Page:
SEVERAL LOCAL governments around the country — mostly major cities, provinces, and even some municipalities — have declared a community quarantine to help prevent the spread of COVID-19, the new coronavirus that has infected 140 Filipinos as of March 15.

A community quarantine, by and large, means a restriction on the entry of people within their localities. The movement of goods across local borders will continue while all business and government operations will be maintained alongside the observance of set health protocols.

Such a move is actually a step ahead of guidelines issued by the Department of Health (DoH) and the Inter-Agency Task Force (IATF) on COVID-19, but local officials are choosing to err on the side of caution.

“(T)here is a need immediately to be aggressive and proactive on the impending spread of COVID-19 in Davao Region,” reads a joint statement issued on March 15 by Mayor Sara Duterte-Carpio of Davao City and Mayor Allan L. Rellon of Tagum City, the capital of Davao del Norte province.

The statement declares a “partial lockdown on all our entry and exit points” effective 7 p.m. Sunday.

Iloilo Governor Arthur R. Defensor Jr., who declared travel restrictions within the entire province from March 17 to April 14, said on Sunday, “Because of the seriousness of this situation, there is a need to raise the level of quarantine procedures and disease control prevention measures.”

Based on IATF’s Resolution 11, a localized community quarantine may be declared if there are “at least two positive cases” within either a barangay, city or municipality, or province.

There is no confirmed COVID-19 case so far in Iloilo province and the rest of the Western Visayas Region, while there is only one confirmed case in Davao Region, a patient admitted in a hospital in Tagum City.

The DoH guidelines for contact tracing also recommend “broad community containment measures” only after there is “evidence of sustained community transmission in a particular area.”

At this point, contact tracing would already be terminated.

But the DoH-Davao Region office assured that contact tracing procedures are ongoing for the Tagum case despite the community quarantine.

“DoH is now closely coordinating with the concerned Local Government Unit (LGU) and the hospital where the patient is admitted, for concerted actions on identifying persons who had interaction with the confirmed case, strengthening infection prevention and control protocols and for further developments arising from this health event,” DoH-Davao said in a statement.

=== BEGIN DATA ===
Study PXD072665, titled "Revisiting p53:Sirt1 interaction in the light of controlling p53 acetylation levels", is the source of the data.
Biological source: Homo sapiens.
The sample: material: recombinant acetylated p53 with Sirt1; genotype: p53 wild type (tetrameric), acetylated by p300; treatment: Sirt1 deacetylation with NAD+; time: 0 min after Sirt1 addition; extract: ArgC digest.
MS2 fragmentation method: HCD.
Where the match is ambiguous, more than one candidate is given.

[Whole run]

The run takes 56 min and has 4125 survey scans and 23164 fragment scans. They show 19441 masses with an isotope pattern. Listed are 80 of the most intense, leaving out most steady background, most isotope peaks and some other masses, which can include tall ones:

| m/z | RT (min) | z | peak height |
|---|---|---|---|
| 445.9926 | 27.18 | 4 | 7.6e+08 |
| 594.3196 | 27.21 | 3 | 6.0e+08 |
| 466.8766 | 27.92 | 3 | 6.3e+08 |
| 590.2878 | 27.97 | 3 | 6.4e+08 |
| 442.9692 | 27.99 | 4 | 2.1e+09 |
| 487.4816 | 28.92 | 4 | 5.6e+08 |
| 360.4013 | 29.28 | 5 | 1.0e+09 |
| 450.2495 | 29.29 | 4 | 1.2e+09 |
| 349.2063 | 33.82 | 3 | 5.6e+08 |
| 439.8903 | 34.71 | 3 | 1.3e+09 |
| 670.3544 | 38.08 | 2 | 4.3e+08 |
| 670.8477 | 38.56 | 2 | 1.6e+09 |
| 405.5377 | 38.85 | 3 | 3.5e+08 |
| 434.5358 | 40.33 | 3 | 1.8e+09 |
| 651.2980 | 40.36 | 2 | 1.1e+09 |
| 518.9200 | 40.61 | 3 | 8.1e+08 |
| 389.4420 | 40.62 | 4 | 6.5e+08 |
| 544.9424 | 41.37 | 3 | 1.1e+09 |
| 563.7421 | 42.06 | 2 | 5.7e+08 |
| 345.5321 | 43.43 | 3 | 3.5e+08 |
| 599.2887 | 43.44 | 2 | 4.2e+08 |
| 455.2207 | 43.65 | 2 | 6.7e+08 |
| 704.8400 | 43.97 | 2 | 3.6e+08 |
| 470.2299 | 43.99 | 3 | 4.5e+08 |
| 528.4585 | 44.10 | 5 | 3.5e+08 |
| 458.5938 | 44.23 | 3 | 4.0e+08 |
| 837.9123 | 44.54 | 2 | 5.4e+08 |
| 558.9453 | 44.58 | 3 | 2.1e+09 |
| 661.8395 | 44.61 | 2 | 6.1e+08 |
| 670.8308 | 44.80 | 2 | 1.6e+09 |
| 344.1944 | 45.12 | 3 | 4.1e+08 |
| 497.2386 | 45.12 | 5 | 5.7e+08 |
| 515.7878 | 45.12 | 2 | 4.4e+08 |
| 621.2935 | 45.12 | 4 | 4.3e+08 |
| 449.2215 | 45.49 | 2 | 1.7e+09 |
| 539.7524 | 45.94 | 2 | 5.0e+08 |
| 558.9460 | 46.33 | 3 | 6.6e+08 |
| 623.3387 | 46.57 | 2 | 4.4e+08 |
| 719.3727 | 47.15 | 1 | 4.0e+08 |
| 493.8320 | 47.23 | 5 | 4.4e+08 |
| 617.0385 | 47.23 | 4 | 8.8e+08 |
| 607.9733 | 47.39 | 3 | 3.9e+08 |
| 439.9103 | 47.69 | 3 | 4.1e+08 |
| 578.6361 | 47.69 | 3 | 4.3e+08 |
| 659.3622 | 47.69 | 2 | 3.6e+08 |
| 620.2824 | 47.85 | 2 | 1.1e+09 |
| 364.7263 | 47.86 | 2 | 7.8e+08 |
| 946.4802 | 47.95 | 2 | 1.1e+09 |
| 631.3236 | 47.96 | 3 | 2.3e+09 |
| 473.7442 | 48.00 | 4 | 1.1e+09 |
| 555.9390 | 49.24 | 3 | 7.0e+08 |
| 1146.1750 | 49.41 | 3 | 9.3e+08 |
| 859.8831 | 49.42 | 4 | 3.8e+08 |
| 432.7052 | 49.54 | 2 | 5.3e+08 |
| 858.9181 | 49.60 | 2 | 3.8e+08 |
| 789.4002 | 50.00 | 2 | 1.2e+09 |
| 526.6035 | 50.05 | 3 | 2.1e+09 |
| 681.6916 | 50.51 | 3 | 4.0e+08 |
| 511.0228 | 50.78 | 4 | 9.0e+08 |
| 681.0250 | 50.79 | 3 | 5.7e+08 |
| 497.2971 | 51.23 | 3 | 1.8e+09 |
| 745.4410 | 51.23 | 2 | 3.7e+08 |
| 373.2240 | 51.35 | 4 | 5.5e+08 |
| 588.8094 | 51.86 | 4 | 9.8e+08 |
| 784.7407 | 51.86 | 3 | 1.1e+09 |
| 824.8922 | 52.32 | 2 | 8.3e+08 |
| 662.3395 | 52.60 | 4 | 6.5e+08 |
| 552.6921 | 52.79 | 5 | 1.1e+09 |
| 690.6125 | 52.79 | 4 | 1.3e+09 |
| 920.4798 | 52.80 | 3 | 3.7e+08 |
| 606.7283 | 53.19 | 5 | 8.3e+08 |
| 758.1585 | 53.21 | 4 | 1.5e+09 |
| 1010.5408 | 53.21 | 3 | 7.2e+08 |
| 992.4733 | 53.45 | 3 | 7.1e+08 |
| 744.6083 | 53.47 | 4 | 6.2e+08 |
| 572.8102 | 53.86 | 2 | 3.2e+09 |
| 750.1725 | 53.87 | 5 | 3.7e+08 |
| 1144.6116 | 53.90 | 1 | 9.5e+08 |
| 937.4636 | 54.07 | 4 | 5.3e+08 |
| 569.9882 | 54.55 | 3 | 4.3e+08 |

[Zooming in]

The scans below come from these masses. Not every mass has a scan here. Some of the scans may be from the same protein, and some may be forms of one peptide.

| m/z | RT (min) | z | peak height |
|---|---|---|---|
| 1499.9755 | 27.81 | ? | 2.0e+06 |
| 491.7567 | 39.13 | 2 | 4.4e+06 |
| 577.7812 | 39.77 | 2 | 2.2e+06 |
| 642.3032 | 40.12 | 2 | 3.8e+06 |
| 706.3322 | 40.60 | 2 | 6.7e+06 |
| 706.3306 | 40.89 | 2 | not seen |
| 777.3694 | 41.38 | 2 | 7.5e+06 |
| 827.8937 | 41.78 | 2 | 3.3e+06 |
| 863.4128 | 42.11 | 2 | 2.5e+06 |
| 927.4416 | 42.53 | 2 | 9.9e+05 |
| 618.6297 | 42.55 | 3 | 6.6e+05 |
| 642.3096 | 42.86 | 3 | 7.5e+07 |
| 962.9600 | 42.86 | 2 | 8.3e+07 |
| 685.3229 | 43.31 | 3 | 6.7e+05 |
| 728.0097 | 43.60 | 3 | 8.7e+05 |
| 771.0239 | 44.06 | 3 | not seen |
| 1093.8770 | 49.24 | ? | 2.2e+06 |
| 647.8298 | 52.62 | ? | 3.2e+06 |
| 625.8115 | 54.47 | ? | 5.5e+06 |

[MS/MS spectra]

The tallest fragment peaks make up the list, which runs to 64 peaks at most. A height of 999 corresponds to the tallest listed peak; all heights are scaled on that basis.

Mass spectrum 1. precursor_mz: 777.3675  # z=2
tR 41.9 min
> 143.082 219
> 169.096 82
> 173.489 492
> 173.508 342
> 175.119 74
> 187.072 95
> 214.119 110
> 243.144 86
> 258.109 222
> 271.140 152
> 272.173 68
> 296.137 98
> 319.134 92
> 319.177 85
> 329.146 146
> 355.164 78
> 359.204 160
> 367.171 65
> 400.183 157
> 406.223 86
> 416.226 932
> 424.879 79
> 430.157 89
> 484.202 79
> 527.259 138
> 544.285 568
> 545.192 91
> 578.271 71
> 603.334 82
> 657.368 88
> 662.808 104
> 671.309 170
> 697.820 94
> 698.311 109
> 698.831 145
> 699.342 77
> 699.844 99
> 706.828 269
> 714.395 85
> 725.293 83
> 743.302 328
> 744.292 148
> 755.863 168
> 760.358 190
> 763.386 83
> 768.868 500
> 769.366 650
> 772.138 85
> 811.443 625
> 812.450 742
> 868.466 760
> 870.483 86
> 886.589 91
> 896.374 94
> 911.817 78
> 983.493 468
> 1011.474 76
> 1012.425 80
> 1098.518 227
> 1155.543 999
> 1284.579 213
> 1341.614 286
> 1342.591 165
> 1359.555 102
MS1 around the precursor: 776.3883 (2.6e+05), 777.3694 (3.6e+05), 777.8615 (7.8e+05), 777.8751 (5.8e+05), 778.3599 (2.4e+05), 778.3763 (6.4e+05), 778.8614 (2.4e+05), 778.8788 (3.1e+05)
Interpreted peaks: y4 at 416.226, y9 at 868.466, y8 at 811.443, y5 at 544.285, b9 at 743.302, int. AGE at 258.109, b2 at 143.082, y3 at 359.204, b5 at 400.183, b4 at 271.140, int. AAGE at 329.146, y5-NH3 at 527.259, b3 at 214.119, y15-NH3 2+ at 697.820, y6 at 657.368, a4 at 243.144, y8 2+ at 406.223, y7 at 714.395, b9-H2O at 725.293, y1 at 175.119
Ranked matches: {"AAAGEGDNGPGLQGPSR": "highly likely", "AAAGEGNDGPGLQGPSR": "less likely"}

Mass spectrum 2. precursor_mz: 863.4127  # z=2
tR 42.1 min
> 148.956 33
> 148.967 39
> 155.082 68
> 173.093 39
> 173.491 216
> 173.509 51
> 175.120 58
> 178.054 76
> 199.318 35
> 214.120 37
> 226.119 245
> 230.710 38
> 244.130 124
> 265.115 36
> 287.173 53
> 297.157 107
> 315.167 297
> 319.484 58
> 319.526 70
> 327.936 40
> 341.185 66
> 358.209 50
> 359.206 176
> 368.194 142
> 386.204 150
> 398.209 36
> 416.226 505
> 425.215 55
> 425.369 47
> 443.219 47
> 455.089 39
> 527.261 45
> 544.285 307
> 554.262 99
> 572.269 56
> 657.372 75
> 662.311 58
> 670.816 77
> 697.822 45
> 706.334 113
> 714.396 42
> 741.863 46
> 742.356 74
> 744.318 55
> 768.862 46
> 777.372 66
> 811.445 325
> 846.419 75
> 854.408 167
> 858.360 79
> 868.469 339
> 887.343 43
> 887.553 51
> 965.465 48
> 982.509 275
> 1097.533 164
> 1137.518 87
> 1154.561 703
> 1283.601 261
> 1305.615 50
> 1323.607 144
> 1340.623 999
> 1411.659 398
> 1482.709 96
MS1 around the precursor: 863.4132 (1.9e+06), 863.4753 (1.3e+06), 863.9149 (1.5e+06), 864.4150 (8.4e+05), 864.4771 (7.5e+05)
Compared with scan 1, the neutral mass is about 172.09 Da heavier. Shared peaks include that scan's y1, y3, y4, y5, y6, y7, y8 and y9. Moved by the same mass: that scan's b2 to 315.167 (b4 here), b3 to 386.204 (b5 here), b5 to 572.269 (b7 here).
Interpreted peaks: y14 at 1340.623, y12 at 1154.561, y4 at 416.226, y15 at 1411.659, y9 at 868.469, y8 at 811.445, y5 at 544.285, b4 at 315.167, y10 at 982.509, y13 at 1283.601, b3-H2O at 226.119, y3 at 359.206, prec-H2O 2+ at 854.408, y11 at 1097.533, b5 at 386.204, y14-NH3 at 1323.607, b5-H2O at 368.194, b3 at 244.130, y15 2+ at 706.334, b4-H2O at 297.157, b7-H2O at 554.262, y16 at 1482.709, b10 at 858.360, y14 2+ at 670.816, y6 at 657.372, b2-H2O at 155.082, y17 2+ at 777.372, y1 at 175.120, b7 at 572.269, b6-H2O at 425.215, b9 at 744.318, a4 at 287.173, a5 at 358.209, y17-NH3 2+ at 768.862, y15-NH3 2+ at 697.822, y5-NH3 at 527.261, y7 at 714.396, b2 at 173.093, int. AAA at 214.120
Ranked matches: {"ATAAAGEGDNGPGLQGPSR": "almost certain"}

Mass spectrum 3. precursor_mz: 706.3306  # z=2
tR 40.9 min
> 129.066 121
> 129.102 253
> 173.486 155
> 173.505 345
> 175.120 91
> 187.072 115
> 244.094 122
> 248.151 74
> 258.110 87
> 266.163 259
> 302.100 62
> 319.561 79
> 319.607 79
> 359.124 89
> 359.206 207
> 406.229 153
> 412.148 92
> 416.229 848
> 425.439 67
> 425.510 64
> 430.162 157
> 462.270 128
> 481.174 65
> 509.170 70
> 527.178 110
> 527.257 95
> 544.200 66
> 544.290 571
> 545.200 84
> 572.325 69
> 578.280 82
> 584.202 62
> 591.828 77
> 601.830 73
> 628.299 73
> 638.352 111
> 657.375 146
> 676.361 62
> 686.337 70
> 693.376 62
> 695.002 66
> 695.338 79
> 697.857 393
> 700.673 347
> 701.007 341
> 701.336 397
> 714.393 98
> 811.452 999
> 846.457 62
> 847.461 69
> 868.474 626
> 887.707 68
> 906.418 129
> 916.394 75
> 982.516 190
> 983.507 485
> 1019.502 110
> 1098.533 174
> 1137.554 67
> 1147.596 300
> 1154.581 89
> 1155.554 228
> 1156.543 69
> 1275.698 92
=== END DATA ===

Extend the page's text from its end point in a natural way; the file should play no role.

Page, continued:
Health Secretary Francisco T. Duque III said even with over 100 COVID-19 cases in the country, mostly within the National Capital Region (NCR), contact tracing will continue as the situation is not yet considered an “epidemic surge.”

“The transmission is not as many… so we can still do close contact tracing,” Mr. Duque told BusinessWorld in a phone interview on March 15.

Mr. Duque said at least nine teams are deployed for contact tracing in the NCR, but more teams can be tapped if needed because of the “dynamic situation.”

In other LGUs, response teams at the barangay level, the smallest administrative unit of government, have been activated not just for contact tracing but to monitor recent arrivals per household.

In Cagayan de Oro, one of the few remaining major cities that has yet to declare travel restrictions, Mayor Oscar S. Moreno has called on people to “voluntarily undergo self-quarantine” for 14 days while directing village teams to go door-to-door.

“When a Barangay Health Emergency Response Team (BHERT) visits you, please be honest and disclose important details especially if you have a history of travel,” the city government said in an advisory.

The first COVID-19 case recorded in Mindanao was a patient from Lanao del Sur who was brought to the Northern Mindanao Medical Center located in Cagayan de Oro.

Governor Gwendolyn F. Garcia of Cebu, which has the country’s second busiest airport, declared a community quarantine over the weekend — a lockdown, for all domestic land, sea, and air transport, except for cargo, for 30 days starting March 17.

“We are not prohibiting Cebuanos to go out of Cebu, but if they go out, they will not be able to come back in 30 days,” she said in a live-streamed media conference.

There is no confirmed COVID-19 case in Cebu as of March 15.

“We are looking at a full 30-day mitigation period to ensure that we shall be able to prevent the entry, and hopefully, keep out the corona (virus),” she said.

Bohol Governor Arthur C. Yap, the first among provincial chiefs to declare a community quarantine, first met with city and towns mayors before issuing the order on March 13.

As of March 15, the island province was free from COVID-19.

In a press conference on March 13 announcing the community quarantine, Mr. Yap said: “Are you sure that this disease will not come to Bohol? If it comes, are we ready?” — Marifi S. Jara with Vann Marlo M. Villegas, Carmelito Q. Francisco, and Emme Rose S. Santiagudo